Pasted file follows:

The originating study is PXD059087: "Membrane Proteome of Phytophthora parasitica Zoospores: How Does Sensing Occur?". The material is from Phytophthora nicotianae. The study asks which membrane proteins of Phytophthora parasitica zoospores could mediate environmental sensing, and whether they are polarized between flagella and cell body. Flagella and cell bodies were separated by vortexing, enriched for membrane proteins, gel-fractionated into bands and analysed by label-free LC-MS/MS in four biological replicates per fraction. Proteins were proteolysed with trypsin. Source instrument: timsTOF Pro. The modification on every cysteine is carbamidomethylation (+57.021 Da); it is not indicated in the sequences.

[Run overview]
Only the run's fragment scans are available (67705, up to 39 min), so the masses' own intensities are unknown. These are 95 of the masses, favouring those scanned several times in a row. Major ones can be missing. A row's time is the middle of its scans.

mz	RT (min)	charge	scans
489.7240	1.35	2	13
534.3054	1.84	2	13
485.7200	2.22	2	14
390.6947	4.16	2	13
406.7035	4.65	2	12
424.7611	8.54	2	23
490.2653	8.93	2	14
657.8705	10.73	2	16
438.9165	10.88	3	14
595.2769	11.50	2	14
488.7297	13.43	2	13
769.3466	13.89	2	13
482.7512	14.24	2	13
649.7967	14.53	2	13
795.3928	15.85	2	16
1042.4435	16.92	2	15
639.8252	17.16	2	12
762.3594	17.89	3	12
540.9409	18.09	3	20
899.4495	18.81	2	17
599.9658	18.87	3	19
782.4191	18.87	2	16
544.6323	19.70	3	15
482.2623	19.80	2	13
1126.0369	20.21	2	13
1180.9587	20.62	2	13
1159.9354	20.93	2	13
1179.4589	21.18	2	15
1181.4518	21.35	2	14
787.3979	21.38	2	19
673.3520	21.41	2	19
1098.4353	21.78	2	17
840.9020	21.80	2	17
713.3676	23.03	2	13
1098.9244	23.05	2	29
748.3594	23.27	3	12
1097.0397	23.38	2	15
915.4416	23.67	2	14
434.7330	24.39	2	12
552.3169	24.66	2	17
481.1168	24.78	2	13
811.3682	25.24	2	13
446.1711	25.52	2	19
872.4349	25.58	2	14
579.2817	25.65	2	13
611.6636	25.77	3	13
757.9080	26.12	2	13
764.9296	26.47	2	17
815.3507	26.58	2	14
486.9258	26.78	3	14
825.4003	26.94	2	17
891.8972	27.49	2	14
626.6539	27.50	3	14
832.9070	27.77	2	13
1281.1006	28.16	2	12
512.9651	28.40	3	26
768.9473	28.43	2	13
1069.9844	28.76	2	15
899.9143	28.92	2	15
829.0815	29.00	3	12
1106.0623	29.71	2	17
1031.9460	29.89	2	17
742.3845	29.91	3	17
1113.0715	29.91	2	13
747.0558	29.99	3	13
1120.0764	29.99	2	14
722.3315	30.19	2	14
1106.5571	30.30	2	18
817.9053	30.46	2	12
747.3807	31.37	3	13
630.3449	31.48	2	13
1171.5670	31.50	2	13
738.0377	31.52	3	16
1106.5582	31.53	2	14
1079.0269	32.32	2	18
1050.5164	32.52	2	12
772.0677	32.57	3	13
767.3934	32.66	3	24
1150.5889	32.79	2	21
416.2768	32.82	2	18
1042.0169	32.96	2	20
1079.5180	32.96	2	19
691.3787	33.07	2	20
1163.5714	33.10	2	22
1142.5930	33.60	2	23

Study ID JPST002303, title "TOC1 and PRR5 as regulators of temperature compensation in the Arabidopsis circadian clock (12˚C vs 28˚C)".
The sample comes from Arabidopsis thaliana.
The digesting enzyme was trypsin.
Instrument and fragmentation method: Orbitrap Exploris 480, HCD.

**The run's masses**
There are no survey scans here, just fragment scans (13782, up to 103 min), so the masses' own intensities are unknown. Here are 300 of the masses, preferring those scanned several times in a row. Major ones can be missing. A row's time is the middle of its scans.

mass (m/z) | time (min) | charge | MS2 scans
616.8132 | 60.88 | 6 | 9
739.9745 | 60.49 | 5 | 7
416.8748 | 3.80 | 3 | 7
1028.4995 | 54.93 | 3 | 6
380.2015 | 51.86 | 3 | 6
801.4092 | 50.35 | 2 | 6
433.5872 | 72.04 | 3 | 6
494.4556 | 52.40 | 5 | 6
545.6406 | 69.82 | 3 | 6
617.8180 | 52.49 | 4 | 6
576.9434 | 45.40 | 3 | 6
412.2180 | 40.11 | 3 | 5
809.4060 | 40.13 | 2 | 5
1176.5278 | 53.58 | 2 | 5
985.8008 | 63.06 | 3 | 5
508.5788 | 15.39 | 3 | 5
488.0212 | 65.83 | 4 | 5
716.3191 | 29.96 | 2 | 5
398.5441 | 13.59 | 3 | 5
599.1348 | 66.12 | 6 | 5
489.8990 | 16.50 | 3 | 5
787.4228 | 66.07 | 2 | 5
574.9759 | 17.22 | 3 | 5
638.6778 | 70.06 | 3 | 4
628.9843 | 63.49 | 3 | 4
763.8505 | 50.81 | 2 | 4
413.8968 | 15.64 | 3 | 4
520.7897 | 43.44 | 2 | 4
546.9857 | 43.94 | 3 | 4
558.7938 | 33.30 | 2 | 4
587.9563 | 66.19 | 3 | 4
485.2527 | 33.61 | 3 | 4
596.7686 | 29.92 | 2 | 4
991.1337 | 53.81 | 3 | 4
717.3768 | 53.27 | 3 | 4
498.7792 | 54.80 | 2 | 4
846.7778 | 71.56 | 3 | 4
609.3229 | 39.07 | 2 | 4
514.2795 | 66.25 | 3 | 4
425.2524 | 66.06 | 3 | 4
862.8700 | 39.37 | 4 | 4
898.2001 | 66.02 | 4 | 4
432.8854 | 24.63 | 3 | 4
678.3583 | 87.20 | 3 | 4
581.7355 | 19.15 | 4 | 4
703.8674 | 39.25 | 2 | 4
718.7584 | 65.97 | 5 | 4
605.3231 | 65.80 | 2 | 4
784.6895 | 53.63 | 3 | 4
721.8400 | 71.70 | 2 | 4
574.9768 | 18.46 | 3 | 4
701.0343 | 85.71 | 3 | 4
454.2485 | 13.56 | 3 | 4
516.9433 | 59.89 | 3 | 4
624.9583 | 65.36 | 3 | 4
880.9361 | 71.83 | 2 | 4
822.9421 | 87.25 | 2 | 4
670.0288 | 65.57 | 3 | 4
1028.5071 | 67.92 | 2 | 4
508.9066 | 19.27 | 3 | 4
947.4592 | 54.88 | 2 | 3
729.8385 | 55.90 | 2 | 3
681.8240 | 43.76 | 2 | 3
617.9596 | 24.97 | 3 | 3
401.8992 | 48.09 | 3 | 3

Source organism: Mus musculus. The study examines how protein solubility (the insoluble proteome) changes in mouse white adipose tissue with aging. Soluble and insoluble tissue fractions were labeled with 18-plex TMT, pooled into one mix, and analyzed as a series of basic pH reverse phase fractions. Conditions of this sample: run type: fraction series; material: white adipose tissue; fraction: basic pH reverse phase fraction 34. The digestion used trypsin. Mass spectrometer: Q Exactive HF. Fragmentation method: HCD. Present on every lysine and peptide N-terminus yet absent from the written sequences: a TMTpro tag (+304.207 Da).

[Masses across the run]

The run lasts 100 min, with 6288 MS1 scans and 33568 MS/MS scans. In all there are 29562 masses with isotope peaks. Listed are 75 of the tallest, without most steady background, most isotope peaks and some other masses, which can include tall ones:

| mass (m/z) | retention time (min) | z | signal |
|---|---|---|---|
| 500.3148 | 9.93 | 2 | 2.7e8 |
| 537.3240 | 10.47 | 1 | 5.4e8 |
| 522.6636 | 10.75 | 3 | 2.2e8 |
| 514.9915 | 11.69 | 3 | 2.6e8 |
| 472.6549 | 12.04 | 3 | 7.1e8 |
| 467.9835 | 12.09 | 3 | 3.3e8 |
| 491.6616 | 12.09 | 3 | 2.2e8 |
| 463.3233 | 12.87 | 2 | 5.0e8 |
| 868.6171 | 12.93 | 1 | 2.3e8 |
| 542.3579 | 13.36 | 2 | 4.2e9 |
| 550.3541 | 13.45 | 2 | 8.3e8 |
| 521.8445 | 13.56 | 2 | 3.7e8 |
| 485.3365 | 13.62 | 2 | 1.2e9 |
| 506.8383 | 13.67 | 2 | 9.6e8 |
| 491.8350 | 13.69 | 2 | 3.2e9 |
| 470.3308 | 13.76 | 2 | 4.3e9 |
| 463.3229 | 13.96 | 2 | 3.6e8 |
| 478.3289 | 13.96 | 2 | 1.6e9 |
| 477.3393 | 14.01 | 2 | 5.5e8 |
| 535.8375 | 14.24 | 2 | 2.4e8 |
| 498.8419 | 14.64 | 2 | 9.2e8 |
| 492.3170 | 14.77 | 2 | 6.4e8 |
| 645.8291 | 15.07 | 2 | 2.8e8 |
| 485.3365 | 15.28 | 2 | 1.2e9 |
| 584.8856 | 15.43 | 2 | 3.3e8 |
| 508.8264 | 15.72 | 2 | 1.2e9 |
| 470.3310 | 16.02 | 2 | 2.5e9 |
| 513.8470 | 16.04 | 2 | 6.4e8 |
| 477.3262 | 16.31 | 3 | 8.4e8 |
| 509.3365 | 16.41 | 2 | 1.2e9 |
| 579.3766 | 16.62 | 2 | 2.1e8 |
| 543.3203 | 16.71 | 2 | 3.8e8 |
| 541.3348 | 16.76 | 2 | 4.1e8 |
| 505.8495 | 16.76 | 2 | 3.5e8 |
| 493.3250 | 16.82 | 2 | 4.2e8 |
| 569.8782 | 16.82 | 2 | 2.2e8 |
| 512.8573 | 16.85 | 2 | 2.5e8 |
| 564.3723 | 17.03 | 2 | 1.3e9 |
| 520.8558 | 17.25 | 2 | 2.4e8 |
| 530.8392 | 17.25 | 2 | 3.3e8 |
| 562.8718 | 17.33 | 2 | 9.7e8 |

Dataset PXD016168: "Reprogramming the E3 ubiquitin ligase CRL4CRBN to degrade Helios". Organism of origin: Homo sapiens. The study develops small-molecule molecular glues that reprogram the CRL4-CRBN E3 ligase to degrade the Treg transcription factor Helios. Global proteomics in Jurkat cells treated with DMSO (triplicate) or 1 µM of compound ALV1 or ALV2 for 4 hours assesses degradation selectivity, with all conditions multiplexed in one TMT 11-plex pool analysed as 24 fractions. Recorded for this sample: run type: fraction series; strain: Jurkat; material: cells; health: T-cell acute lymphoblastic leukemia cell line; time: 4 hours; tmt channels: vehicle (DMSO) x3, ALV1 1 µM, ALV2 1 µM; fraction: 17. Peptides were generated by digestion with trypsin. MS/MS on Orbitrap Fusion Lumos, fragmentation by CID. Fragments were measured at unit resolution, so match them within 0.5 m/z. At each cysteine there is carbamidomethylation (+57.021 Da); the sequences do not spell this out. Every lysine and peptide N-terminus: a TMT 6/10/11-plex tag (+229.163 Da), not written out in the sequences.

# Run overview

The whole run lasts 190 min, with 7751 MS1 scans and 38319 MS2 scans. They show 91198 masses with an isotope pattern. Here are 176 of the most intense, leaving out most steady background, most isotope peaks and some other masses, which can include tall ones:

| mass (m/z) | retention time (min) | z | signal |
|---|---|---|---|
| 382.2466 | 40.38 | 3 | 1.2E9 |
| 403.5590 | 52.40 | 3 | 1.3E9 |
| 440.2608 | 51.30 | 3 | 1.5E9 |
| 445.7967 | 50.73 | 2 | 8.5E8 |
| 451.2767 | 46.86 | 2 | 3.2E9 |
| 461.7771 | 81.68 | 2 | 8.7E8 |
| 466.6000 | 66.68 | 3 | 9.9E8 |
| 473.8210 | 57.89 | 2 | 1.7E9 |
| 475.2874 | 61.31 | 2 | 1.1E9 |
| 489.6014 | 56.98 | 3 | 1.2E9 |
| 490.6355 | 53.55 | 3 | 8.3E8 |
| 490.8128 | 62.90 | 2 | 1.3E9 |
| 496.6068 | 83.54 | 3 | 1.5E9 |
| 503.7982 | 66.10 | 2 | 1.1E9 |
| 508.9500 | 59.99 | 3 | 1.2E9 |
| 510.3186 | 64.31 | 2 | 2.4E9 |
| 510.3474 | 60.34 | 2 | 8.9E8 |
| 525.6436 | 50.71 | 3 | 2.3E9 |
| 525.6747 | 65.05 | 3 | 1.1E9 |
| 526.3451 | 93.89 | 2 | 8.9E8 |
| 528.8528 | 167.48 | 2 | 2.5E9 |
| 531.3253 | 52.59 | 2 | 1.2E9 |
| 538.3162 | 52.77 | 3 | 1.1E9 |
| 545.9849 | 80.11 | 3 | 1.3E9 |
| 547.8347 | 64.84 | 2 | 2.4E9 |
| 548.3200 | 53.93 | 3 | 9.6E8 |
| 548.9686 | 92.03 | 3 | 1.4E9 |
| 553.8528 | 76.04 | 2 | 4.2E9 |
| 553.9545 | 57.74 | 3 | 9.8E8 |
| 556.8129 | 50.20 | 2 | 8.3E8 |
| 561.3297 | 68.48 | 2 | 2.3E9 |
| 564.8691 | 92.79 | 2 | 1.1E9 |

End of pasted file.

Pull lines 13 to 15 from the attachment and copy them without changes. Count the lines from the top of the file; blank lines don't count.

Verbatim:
438.9165	10.88	3	14
595.2769	11.50	2	14
488.7297	13.43	2	13